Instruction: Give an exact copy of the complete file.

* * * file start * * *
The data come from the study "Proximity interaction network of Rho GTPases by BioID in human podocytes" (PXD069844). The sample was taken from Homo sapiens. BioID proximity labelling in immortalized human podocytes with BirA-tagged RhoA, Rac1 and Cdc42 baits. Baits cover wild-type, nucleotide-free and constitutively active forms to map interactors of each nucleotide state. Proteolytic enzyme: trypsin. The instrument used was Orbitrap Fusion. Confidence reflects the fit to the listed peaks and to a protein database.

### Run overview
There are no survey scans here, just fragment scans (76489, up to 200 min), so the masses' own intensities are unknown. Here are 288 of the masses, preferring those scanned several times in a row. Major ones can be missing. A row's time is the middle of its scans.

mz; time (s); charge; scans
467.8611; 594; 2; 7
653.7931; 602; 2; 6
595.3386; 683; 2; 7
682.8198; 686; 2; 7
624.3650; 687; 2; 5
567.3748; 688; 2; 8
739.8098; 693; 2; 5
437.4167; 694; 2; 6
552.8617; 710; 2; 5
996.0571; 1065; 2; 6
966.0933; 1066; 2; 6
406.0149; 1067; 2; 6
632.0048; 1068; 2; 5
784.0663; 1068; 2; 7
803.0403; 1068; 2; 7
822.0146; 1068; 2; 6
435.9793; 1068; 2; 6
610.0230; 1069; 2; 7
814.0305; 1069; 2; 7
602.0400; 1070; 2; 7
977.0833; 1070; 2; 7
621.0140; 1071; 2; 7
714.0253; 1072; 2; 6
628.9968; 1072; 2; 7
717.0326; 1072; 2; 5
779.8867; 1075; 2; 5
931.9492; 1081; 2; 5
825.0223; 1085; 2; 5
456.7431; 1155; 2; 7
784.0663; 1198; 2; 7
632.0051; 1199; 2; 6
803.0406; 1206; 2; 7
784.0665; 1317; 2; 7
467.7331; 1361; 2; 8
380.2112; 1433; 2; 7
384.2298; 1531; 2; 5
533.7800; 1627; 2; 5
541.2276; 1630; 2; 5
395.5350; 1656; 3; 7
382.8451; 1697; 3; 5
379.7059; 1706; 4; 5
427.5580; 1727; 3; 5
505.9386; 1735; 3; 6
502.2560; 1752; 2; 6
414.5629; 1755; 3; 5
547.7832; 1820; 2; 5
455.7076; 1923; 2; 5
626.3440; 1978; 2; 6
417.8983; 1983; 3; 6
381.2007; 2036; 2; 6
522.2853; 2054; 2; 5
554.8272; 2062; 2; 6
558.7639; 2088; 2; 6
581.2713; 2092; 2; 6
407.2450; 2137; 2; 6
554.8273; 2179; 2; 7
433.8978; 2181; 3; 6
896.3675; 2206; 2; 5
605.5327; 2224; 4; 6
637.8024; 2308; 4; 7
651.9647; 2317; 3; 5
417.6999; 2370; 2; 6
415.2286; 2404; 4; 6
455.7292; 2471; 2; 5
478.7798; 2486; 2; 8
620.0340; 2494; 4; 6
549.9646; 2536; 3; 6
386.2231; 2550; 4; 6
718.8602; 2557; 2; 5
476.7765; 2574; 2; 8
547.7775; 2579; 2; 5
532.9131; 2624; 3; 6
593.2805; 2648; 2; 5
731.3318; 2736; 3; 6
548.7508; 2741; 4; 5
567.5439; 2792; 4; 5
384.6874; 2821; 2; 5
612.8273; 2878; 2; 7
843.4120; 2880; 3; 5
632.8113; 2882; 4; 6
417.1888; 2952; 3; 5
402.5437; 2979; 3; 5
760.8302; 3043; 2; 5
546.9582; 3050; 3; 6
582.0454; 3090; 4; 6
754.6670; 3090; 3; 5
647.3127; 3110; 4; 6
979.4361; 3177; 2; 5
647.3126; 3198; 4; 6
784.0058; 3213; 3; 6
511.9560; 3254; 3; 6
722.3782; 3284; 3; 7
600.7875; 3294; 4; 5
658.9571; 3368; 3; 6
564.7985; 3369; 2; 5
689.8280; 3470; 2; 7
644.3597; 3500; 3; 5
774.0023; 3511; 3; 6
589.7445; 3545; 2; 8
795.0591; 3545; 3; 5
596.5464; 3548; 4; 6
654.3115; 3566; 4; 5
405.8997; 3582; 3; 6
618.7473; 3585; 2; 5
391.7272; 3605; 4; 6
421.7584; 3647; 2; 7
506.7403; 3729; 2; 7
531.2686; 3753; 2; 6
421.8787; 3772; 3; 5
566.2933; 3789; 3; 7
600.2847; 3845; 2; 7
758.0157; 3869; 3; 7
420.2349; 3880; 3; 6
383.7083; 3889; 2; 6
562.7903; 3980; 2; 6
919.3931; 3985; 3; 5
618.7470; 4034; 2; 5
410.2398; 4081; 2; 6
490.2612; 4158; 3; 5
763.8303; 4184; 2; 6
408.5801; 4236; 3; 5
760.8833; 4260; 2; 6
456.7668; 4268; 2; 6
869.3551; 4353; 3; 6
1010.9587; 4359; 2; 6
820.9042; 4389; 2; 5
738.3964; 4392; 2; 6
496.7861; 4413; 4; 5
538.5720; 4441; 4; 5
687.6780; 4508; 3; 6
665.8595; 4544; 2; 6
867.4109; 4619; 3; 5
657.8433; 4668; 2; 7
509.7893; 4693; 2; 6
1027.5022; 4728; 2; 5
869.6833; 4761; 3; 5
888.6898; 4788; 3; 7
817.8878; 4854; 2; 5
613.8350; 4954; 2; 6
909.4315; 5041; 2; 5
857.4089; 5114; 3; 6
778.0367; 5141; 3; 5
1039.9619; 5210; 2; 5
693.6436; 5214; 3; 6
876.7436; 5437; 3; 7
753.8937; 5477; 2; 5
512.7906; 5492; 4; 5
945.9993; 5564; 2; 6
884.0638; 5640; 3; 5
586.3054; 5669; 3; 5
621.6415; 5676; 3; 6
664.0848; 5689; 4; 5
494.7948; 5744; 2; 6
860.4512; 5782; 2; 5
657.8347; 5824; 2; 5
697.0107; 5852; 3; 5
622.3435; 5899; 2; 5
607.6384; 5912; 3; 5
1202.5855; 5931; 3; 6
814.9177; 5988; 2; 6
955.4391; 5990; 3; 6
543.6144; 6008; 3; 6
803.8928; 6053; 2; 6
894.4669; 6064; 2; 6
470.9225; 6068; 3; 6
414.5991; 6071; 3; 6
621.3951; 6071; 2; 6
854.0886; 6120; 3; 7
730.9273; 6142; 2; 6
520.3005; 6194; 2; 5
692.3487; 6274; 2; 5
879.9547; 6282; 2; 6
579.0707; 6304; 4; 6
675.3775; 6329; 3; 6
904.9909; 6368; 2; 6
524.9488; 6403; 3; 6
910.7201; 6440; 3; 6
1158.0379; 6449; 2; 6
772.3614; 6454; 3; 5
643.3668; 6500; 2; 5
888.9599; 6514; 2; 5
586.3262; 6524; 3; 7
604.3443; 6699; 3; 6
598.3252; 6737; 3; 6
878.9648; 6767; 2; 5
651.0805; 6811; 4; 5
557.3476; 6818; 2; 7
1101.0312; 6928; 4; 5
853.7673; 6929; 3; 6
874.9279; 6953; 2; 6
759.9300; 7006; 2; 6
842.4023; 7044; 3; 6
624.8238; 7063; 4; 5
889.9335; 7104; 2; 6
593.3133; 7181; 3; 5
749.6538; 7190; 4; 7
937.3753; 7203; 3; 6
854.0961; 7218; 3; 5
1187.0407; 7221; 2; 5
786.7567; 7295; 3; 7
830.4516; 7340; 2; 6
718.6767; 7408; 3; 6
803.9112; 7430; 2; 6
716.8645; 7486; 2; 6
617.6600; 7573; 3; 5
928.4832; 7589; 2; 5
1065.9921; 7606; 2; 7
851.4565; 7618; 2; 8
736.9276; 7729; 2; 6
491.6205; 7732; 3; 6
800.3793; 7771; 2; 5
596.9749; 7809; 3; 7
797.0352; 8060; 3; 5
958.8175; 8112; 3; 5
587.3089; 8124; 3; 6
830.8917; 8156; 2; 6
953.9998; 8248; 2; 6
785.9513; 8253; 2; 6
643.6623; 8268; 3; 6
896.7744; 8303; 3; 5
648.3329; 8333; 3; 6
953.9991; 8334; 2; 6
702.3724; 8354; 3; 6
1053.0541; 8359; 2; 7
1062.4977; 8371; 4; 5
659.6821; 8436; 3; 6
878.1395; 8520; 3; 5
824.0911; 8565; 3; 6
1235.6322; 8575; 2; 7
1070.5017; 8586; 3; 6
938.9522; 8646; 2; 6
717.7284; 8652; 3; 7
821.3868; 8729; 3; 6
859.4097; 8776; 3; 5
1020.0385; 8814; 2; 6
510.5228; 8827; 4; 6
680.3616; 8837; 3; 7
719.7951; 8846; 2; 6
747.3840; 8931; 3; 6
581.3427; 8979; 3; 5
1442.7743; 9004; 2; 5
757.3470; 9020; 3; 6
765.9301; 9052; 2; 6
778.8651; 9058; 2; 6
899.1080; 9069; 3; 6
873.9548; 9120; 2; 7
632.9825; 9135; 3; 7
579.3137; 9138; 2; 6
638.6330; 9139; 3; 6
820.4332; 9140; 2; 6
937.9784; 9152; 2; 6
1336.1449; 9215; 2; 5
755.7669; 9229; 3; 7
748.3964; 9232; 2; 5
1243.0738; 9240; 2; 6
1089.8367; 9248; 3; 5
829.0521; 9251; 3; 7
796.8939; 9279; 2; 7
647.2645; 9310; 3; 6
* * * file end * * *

The data come from the study "Proximity interaction network of Rho GTPases by BioID in human podocytes" (PXD069844). The sample was taken from Homo sapiens. BioID proximity labelling in immortalized human podocytes with BirA-tagged RhoA, Rac1 and Cdc42 baits. Baits cover wild-type, nucleotide-free and constitutively active forms to map interactors of each nucleotide state. Proteolytic enzyme: trypsin. The instrument used was Orbitrap Fusion. Confidence reflects the fit to the listed peaks and to a protein database.

### Run overview
There are no survey scans here, just fragment scans (76489, up to 200 min), so the masses' own intensities are unknown. Here are 288 of the masses, preferring those scanned several times in a row. Major ones can be missing. A row's time is the middle of its scans.

mz; time (s); charge; scans
467.8611; 594; 2; 7
653.7931; 602; 2; 6
595.3386; 683; 2; 7
682.8198; 686; 2; 7
624.3650; 687; 2; 5
567.3748; 688; 2; 8
739.8098; 693; 2; 5
437.4167; 694; 2; 6
552.8617; 710; 2; 5
996.0571; 1065; 2; 6
966.0933; 1066; 2; 6
406.0149; 1067; 2; 6
632.0048; 1068; 2; 5
784.0663; 1068; 2; 7
803.0403; 1068; 2; 7
822.0146; 1068; 2; 6
435.9793; 1068; 2; 6
610.0230; 1069; 2; 7
814.0305; 1069; 2; 7
602.0400; 1070; 2; 7
977.0833; 1070; 2; 7
621.0140; 1071; 2; 7
714.0253; 1072; 2; 6
628.9968; 1072; 2; 7
717.0326; 1072; 2; 5
779.8867; 1075; 2; 5
931.9492; 1081; 2; 5
825.0223; 1085; 2; 5
456.7431; 1155; 2; 7
784.0663; 1198; 2; 7
632.0051; 1199; 2; 6
803.0406; 1206; 2; 7
784.0665; 1317; 2; 7
467.7331; 1361; 2; 8
380.2112; 1433; 2; 7
384.2298; 1531; 2; 5
533.7800; 1627; 2; 5
541.2276; 1630; 2; 5
395.5350; 1656; 3; 7
382.8451; 1697; 3; 5
379.7059; 1706; 4; 5
427.5580; 1727; 3; 5
505.9386; 1735; 3; 6
502.2560; 1752; 2; 6
414.5629; 1755; 3; 5
547.7832; 1820; 2; 5
455.7076; 1923; 2; 5
626.3440; 1978; 2; 6
417.8983; 1983; 3; 6
381.2007; 2036; 2; 6
522.2853; 2054; 2; 5
554.8272; 2062; 2; 6
558.7639; 2088; 2; 6
581.2713; 2092; 2; 6
407.2450; 2137; 2; 6
554.8273; 2179; 2; 7
433.8978; 2181; 3; 6
896.3675; 2206; 2; 5
605.5327; 2224; 4; 6
637.8024; 2308; 4; 7
651.9647; 2317; 3; 5
417.6999; 2370; 2; 6
415.2286; 2404; 4; 6
455.7292; 2471; 2; 5
478.7798; 2486; 2; 8
620.0340; 2494; 4; 6
549.9646; 2536; 3; 6
386.2231; 2550; 4; 6
718.8602; 2557; 2; 5
476.7765; 2574; 2; 8
547.7775; 2579; 2; 5
532.9131; 2624; 3; 6
593.2805; 2648; 2; 5
731.3318; 2736; 3; 6
548.7508; 2741; 4; 5
567.5439; 2792; 4; 5
384.6874; 2821; 2; 5
612.8273; 2878; 2; 7
843.4120; 2880; 3; 5
632.8113; 2882; 4; 6
417.1888; 2952; 3; 5
402.5437; 2979; 3; 5
760.8302; 3043; 2; 5
546.9582; 3050; 3; 6
582.0454; 3090; 4; 6
754.6670; 3090; 3; 5
647.3127; 3110; 4; 6
979.4361; 3177; 2; 5
647.3126; 3198; 4; 6
784.0058; 3213; 3; 6
511.9560; 3254; 3; 6
722.3782; 3284; 3; 7
600.7875; 3294; 4; 5
658.9571; 3368; 3; 6
564.7985; 3369; 2; 5
689.8280; 3470; 2; 7
644.3597; 3500; 3; 5
774.0023; 3511; 3; 6
589.7445; 3545; 2; 8
795.0591; 3545; 3; 5
596.5464; 3548; 4; 6
654.3115; 3566; 4; 5
405.8997; 3582; 3; 6
618.7473; 3585; 2; 5
391.7272; 3605; 4; 6
421.7584; 3647; 2; 7
506.7403; 3729; 2; 7
531.2686; 3753; 2; 6
421.8787; 3772; 3; 5
566.2933; 3789; 3; 7
600.2847; 3845; 2; 7
758.0157; 3869; 3; 7
420.2349; 3880; 3; 6
383.7083; 3889; 2; 6
562.7903; 3980; 2; 6
919.3931; 3985; 3; 5
618.7470; 4034; 2; 5
410.2398; 4081; 2; 6
490.2612; 4158; 3; 5
763.8303; 4184; 2; 6
408.5801; 4236; 3; 5
760.8833; 4260; 2; 6
456.7668; 4268; 2; 6
869.3551; 4353; 3; 6
1010.9587; 4359; 2; 6
820.9042; 4389; 2; 5
738.3964; 4392; 2; 6
496.7861; 4413; 4; 5
538.5720; 4441; 4; 5
687.6780; 4508; 3; 6
665.8595; 4544; 2; 6
867.4109; 4619; 3; 5
657.8433; 4668; 2; 7
509.7893; 4693; 2; 6
1027.5022; 4728; 2; 5
869.6833; 4761; 3; 5
888.6898; 4788; 3; 7
817.8878; 4854; 2; 5
613.8350; 4954; 2; 6
909.4315; 5041; 2; 5
857.4089; 5114; 3; 6
778.0367; 5141; 3; 5
1039.9619; 5210; 2; 5
693.6436; 5214; 3; 6
876.7436; 5437; 3; 7
753.8937; 5477; 2; 5
512.7906; 5492; 4; 5
945.9993; 5564; 2; 6
884.0638; 5640; 3; 5
586.3054; 5669; 3; 5
621.6415; 5676; 3; 6
664.0848; 5689; 4; 5
494.7948; 5744; 2; 6
860.4512; 5782; 2; 5
657.8347; 5824; 2; 5
697.0107; 5852; 3; 5
622.3435; 5899; 2; 5
607.6384; 5912; 3; 5
1202.5855; 5931; 3; 6
814.9177; 5988; 2; 6
955.4391; 5990; 3; 6
543.6144; 6008; 3; 6
803.8928; 6053; 2; 6
894.4669; 6064; 2; 6
470.9225; 6068; 3; 6
414.5991; 6071; 3; 6
621.3951; 6071; 2; 6
854.0886; 6120; 3; 7
730.9273; 6142; 2; 6
520.3005; 6194; 2; 5
692.3487; 6274; 2; 5
879.9547; 6282; 2; 6
579.0707; 6304; 4; 6
675.3775; 6329; 3; 6
904.9909; 6368; 2; 6
524.9488; 6403; 3; 6
910.7201; 6440; 3; 6
1158.0379; 6449; 2; 6
772.3614; 6454; 3; 5
643.3668; 6500; 2; 5
888.9599; 6514; 2; 5
586.3262; 6524; 3; 7
604.3443; 6699; 3; 6
598.3252; 6737; 3; 6
878.9648; 6767; 2; 5
651.0805; 6811; 4; 5
557.3476; 6818; 2; 7
1101.0312; 6928; 4; 5
853.7673; 6929; 3; 6
874.9279; 6953; 2; 6
759.9300; 7006; 2; 6
842.4023; 7044; 3; 6
624.8238; 7063; 4; 5
889.9335; 7104; 2; 6
593.3133; 7181; 3; 5
749.6538; 7190; 4; 7
937.3753; 7203; 3; 6
854.0961; 7218; 3; 5
1187.0407; 7221; 2; 5
786.7567; 7295; 3; 7
830.4516; 7340; 2; 6
718.6767; 7408; 3; 6
803.9112; 7430; 2; 6
716.8645; 7486; 2; 6
617.6600; 7573; 3; 5
928.4832; 7589; 2; 5
1065.9921; 7606; 2; 7
851.4565; 7618; 2; 8
736.9276; 7729; 2; 6
491.6205; 7732; 3; 6
800.3793; 7771; 2; 5
596.9749; 7809; 3; 7
797.0352; 8060; 3; 5
958.8175; 8112; 3; 5
587.3089; 8124; 3; 6
830.8917; 8156; 2; 6
953.9998; 8248; 2; 6
785.9513; 8253; 2; 6
643.6623; 8268; 3; 6
896.7744; 8303; 3; 5
648.3329; 8333; 3; 6
953.9991; 8334; 2; 6
702.3724; 8354; 3; 6
1053.0541; 8359; 2; 7
1062.4977; 8371; 4; 5
659.6821; 8436; 3; 6
878.1395; 8520; 3; 5
824.0911; 8565; 3; 6
1235.6322; 8575; 2; 7
1070.5017; 8586; 3; 6
938.9522; 8646; 2; 6
717.7284; 8652; 3; 7
821.3868; 8729; 3; 6
859.4097; 8776; 3; 5
1020.0385; 8814; 2; 6
510.5228; 8827; 4; 6
680.3616; 8837; 3; 7
719.7951; 8846; 2; 6
747.3840; 8931; 3; 6
581.3427; 8979; 3; 5
1442.7743; 9004; 2; 5
757.3470; 9020; 3; 6
765.9301; 9052; 2; 6
778.8651; 9058; 2; 6
899.1080; 9069; 3; 6
873.9548; 9120; 2; 7
632.9825; 9135; 3; 7
579.3137; 9138; 2; 6
638.6330; 9139; 3; 6
820.4332; 9140; 2; 6
937.9784; 9152; 2; 6
1336.1449; 9215; 2; 5
755.7669; 9229; 3; 7
748.3964; 9232; 2; 5
1243.0738; 9240; 2; 6
1089.8367; 9248; 3; 5
829.0521; 9251; 3; 7
796.8939; 9279; 2; 7
647.2645; 9310; 3; 6